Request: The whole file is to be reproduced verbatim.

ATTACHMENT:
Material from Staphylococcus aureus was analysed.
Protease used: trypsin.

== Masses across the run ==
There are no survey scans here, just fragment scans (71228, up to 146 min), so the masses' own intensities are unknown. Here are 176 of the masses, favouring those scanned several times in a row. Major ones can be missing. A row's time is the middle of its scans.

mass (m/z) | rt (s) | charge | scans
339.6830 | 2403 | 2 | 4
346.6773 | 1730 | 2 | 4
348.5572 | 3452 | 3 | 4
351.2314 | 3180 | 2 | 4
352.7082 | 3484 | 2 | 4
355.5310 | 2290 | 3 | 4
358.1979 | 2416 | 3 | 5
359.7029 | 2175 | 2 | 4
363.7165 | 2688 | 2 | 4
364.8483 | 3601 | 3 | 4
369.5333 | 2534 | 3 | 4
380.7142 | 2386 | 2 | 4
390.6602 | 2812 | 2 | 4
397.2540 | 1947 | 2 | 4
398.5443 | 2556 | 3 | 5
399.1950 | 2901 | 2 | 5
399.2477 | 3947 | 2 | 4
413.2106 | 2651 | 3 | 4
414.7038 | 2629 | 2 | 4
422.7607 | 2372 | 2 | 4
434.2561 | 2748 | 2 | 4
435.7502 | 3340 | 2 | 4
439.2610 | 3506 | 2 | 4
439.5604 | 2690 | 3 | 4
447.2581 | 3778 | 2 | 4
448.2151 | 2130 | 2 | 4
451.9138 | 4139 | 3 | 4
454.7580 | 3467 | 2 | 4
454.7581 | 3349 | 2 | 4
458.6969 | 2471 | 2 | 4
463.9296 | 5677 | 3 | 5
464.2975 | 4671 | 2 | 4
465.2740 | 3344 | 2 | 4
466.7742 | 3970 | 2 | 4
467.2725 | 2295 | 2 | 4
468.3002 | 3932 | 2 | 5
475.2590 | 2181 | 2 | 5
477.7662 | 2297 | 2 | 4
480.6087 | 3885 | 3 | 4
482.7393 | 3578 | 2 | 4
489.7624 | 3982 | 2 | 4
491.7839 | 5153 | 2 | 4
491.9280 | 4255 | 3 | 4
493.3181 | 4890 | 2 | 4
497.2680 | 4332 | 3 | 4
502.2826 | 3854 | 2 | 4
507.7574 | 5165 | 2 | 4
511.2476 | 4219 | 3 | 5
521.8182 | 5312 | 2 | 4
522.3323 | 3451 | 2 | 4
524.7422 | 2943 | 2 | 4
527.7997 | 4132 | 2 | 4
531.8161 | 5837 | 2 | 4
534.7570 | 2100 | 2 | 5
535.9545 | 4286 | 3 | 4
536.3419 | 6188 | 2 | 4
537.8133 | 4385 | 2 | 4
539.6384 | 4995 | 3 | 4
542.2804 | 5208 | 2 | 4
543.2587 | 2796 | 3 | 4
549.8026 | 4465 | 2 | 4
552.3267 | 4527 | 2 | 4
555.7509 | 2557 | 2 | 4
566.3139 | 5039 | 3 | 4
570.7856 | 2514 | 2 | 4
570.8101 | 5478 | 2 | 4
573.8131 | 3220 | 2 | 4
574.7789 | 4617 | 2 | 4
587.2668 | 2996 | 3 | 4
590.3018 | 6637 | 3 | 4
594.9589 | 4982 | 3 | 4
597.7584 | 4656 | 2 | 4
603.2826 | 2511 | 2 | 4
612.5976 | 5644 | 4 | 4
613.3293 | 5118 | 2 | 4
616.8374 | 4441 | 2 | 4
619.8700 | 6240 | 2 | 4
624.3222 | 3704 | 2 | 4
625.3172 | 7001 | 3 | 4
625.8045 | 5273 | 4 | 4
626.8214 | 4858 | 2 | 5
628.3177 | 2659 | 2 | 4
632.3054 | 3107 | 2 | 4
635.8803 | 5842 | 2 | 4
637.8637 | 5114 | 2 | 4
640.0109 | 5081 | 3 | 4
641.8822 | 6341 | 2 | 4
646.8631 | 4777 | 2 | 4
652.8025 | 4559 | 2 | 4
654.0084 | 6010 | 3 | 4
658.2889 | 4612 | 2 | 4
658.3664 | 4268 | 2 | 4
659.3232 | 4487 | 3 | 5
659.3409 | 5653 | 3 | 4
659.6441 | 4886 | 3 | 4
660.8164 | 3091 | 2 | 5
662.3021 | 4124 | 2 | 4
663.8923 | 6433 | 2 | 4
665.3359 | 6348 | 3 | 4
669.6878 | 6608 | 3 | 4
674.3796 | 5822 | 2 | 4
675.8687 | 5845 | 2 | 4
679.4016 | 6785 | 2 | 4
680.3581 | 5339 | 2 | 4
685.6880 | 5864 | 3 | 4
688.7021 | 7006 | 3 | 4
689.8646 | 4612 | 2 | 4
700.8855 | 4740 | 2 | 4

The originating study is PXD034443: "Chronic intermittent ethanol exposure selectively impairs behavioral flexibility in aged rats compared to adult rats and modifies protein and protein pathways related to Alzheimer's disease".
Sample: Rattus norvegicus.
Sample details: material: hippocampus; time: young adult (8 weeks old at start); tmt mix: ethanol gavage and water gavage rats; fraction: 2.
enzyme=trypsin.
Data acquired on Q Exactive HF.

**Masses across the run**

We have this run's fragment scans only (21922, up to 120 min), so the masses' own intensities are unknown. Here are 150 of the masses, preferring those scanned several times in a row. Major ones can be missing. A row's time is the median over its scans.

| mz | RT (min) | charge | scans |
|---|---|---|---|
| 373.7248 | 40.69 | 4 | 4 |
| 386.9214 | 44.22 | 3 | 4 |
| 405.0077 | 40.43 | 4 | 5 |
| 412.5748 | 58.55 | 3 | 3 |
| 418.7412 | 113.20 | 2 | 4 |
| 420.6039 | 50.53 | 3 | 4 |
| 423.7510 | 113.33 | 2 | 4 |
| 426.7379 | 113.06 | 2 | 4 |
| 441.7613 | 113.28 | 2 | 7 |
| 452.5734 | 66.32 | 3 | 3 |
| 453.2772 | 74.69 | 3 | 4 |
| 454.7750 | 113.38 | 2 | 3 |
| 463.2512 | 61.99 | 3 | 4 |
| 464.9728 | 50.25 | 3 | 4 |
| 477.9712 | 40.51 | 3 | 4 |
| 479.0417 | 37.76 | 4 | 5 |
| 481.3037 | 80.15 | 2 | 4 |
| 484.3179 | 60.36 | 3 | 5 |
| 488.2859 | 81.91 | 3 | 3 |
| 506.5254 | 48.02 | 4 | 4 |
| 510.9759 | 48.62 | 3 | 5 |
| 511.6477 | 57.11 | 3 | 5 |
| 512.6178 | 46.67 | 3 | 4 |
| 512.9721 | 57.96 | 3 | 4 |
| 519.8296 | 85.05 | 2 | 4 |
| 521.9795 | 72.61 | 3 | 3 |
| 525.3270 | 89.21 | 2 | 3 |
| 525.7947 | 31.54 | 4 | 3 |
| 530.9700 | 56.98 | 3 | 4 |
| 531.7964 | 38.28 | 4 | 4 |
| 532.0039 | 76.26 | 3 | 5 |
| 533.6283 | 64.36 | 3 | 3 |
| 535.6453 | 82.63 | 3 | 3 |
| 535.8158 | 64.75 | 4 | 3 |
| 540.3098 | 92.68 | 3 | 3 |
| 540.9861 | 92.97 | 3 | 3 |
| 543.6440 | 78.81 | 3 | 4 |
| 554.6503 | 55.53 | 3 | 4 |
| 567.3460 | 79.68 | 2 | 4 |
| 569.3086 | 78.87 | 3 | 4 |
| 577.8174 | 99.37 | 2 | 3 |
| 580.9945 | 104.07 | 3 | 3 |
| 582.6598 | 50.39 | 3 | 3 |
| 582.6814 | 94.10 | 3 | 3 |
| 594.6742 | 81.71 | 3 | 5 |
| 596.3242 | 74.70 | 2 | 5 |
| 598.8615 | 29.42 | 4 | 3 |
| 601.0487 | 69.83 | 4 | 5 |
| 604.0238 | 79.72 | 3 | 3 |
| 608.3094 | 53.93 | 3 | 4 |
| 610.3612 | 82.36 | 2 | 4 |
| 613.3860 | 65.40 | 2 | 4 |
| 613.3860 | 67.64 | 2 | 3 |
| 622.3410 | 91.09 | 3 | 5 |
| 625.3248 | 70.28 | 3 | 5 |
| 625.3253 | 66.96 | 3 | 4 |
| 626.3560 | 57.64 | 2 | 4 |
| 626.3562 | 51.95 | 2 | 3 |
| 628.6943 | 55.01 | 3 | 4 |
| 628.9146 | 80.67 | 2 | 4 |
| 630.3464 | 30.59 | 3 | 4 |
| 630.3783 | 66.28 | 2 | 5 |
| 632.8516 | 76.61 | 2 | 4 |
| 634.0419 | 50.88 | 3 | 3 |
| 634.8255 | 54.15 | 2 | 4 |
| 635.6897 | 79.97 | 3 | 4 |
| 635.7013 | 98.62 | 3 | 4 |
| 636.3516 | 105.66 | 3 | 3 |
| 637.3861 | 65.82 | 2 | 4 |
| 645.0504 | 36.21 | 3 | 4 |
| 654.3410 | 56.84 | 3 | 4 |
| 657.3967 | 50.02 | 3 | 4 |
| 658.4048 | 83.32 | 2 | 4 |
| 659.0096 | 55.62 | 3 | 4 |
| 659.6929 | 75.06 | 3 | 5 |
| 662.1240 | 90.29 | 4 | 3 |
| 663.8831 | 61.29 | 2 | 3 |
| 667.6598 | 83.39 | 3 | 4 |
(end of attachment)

Material from Staphylococcus aureus was analysed.
Protease used: trypsin.

== Masses across the run ==
There are no survey scans here, just fragment scans (71228, up to 146 min), so the masses' own intensities are unknown. Here are 176 of the masses, favouring those scanned several times in a row. Major ones can be missing. A row's time is the middle of its scans.

mass (m/z) | rt (s) | charge | scans
339.6830 | 2403 | 2 | 4
346.6773 | 1730 | 2 | 4
348.5572 | 3452 | 3 | 4
351.2314 | 3180 | 2 | 4
352.7082 | 3484 | 2 | 4
355.5310 | 2290 | 3 | 4
358.1979 | 2416 | 3 | 5
359.7029 | 2175 | 2 | 4
363.7165 | 2688 | 2 | 4
364.8483 | 3601 | 3 | 4
369.5333 | 2534 | 3 | 4
380.7142 | 2386 | 2 | 4
390.6602 | 2812 | 2 | 4
397.2540 | 1947 | 2 | 4
398.5443 | 2556 | 3 | 5
399.1950 | 2901 | 2 | 5
399.2477 | 3947 | 2 | 4
413.2106 | 2651 | 3 | 4
414.7038 | 2629 | 2 | 4
422.7607 | 2372 | 2 | 4
434.2561 | 2748 | 2 | 4
435.7502 | 3340 | 2 | 4
439.2610 | 3506 | 2 | 4
439.5604 | 2690 | 3 | 4
447.2581 | 3778 | 2 | 4
448.2151 | 2130 | 2 | 4
451.9138 | 4139 | 3 | 4
454.7580 | 3467 | 2 | 4
454.7581 | 3349 | 2 | 4
458.6969 | 2471 | 2 | 4
463.9296 | 5677 | 3 | 5
464.2975 | 4671 | 2 | 4
465.2740 | 3344 | 2 | 4
466.7742 | 3970 | 2 | 4
467.2725 | 2295 | 2 | 4
468.3002 | 3932 | 2 | 5
475.2590 | 2181 | 2 | 5
477.7662 | 2297 | 2 | 4
480.6087 | 3885 | 3 | 4
482.7393 | 3578 | 2 | 4
489.7624 | 3982 | 2 | 4
491.7839 | 5153 | 2 | 4
491.9280 | 4255 | 3 | 4
493.3181 | 4890 | 2 | 4
497.2680 | 4332 | 3 | 4
502.2826 | 3854 | 2 | 4
507.7574 | 5165 | 2 | 4
511.2476 | 4219 | 3 | 5
521.8182 | 5312 | 2 | 4
522.3323 | 3451 | 2 | 4
524.7422 | 2943 | 2 | 4
527.7997 | 4132 | 2 | 4
531.8161 | 5837 | 2 | 4
534.7570 | 2100 | 2 | 5
535.9545 | 4286 | 3 | 4
536.3419 | 6188 | 2 | 4
537.8133 | 4385 | 2 | 4
539.6384 | 4995 | 3 | 4
542.2804 | 5208 | 2 | 4
543.2587 | 2796 | 3 | 4
549.8026 | 4465 | 2 | 4
552.3267 | 4527 | 2 | 4
555.7509 | 2557 | 2 | 4
566.3139 | 5039 | 3 | 4
570.7856 | 2514 | 2 | 4
570.8101 | 5478 | 2 | 4
573.8131 | 3220 | 2 | 4
574.7789 | 4617 | 2 | 4
587.2668 | 2996 | 3 | 4
590.3018 | 6637 | 3 | 4
594.9589 | 4982 | 3 | 4
597.7584 | 4656 | 2 | 4
603.2826 | 2511 | 2 | 4
612.5976 | 5644 | 4 | 4
613.3293 | 5118 | 2 | 4
616.8374 | 4441 | 2 | 4
619.8700 | 6240 | 2 | 4
624.3222 | 3704 | 2 | 4
625.3172 | 7001 | 3 | 4
625.8045 | 5273 | 4 | 4
626.8214 | 4858 | 2 | 5
628.3177 | 2659 | 2 | 4
632.3054 | 3107 | 2 | 4
635.8803 | 5842 | 2 | 4
637.8637 | 5114 | 2 | 4
640.0109 | 5081 | 3 | 4
641.8822 | 6341 | 2 | 4
646.8631 | 4777 | 2 | 4
652.8025 | 4559 | 2 | 4
654.0084 | 6010 | 3 | 4
658.2889 | 4612 | 2 | 4
658.3664 | 4268 | 2 | 4
659.3232 | 4487 | 3 | 5
659.3409 | 5653 | 3 | 4
659.6441 | 4886 | 3 | 4
660.8164 | 3091 | 2 | 5
662.3021 | 4124 | 2 | 4
663.8923 | 6433 | 2 | 4
665.3359 | 6348 | 3 | 4
669.6878 | 6608 | 3 | 4
674.3796 | 5822 | 2 | 4
675.8687 | 5845 | 2 | 4
679.4016 | 6785 | 2 | 4
680.3581 | 5339 | 2 | 4
685.6880 | 5864 | 3 | 4
688.7021 | 7006 | 3 | 4
689.8646 | 4612 | 2 | 4
700.8855 | 4740 | 2 | 4

The originating study is PXD034443: "Chronic intermittent ethanol exposure selectively impairs behavioral flexibility in aged rats compared to adult rats and modifies protein and protein pathways related to Alzheimer's disease".
Sample: Rattus norvegicus.
Sample details: material: hippocampus; time: young adult (8 weeks old at start); tmt mix: ethanol gavage and water gavage rats; fraction: 2.
enzyme=trypsin.
Data acquired on Q Exactive HF.

**Masses across the run**

We have this run's fragment scans only (21922, up to 120 min), so the masses' own intensities are unknown. Here are 150 of the masses, preferring those scanned several times in a row. Major ones can be missing. A row's time is the median over its scans.

| mz | RT (min) | charge | scans |
|---|---|---|---|
| 373.7248 | 40.69 | 4 | 4 |
| 386.9214 | 44.22 | 3 | 4 |
| 405.0077 | 40.43 | 4 | 5 |
| 412.5748 | 58.55 | 3 | 3 |
| 418.7412 | 113.20 | 2 | 4 |
| 420.6039 | 50.53 | 3 | 4 |
| 423.7510 | 113.33 | 2 | 4 |
| 426.7379 | 113.06 | 2 | 4 |
| 441.7613 | 113.28 | 2 | 7 |
| 452.5734 | 66.32 | 3 | 3 |
| 453.2772 | 74.69 | 3 | 4 |
| 454.7750 | 113.38 | 2 | 3 |
| 463.2512 | 61.99 | 3 | 4 |
| 464.9728 | 50.25 | 3 | 4 |
| 477.9712 | 40.51 | 3 | 4 |
| 479.0417 | 37.76 | 4 | 5 |
| 481.3037 | 80.15 | 2 | 4 |
| 484.3179 | 60.36 | 3 | 5 |
| 488.2859 | 81.91 | 3 | 3 |
| 506.5254 | 48.02 | 4 | 4 |
| 510.9759 | 48.62 | 3 | 5 |
| 511.6477 | 57.11 | 3 | 5 |
| 512.6178 | 46.67 | 3 | 4 |
| 512.9721 | 57.96 | 3 | 4 |
| 519.8296 | 85.05 | 2 | 4 |
| 521.9795 | 72.61 | 3 | 3 |
| 525.3270 | 89.21 | 2 | 3 |
| 525.7947 | 31.54 | 4 | 3 |
| 530.9700 | 56.98 | 3 | 4 |
| 531.7964 | 38.28 | 4 | 4 |
| 532.0039 | 76.26 | 3 | 5 |
| 533.6283 | 64.36 | 3 | 3 |
| 535.6453 | 82.63 | 3 | 3 |
| 535.8158 | 64.75 | 4 | 3 |
| 540.3098 | 92.68 | 3 | 3 |
| 540.9861 | 92.97 | 3 | 3 |
| 543.6440 | 78.81 | 3 | 4 |
| 554.6503 | 55.53 | 3 | 4 |
| 567.3460 | 79.68 | 2 | 4 |
| 569.3086 | 78.87 | 3 | 4 |
| 577.8174 | 99.37 | 2 | 3 |
| 580.9945 | 104.07 | 3 | 3 |
| 582.6598 | 50.39 | 3 | 3 |
| 582.6814 | 94.10 | 3 | 3 |
| 594.6742 | 81.71 | 3 | 5 |
| 596.3242 | 74.70 | 2 | 5 |
| 598.8615 | 29.42 | 4 | 3 |
| 601.0487 | 69.83 | 4 | 5 |
| 604.0238 | 79.72 | 3 | 3 |
| 608.3094 | 53.93 | 3 | 4 |
| 610.3612 | 82.36 | 2 | 4 |
| 613.3860 | 65.40 | 2 | 4 |
| 613.3860 | 67.64 | 2 | 3 |
| 622.3410 | 91.09 | 3 | 5 |
| 625.3248 | 70.28 | 3 | 5 |
| 625.3253 | 66.96 | 3 | 4 |
| 626.3560 | 57.64 | 2 | 4 |
| 626.3562 | 51.95 | 2 | 3 |
| 628.6943 | 55.01 | 3 | 4 |
| 628.9146 | 80.67 | 2 | 4 |
| 630.3464 | 30.59 | 3 | 4 |
| 630.3783 | 66.28 | 2 | 5 |
| 632.8516 | 76.61 | 2 | 4 |
| 634.0419 | 50.88 | 3 | 3 |
| 634.8255 | 54.15 | 2 | 4 |
| 635.6897 | 79.97 | 3 | 4 |
| 635.7013 | 98.62 | 3 | 4 |
| 636.3516 | 105.66 | 3 | 3 |
| 637.3861 | 65.82 | 2 | 4 |
| 645.0504 | 36.21 | 3 | 4 |
| 654.3410 | 56.84 | 3 | 4 |
| 657.3967 | 50.02 | 3 | 4 |
| 658.4048 | 83.32 | 2 | 4 |
| 659.0096 | 55.62 | 3 | 4 |
| 659.6929 | 75.06 | 3 | 5 |
| 662.1240 | 90.29 | 4 | 3 |
| 663.8831 | 61.29 | 2 | 3 |
| 667.6598 | 83.39 | 3 | 4 |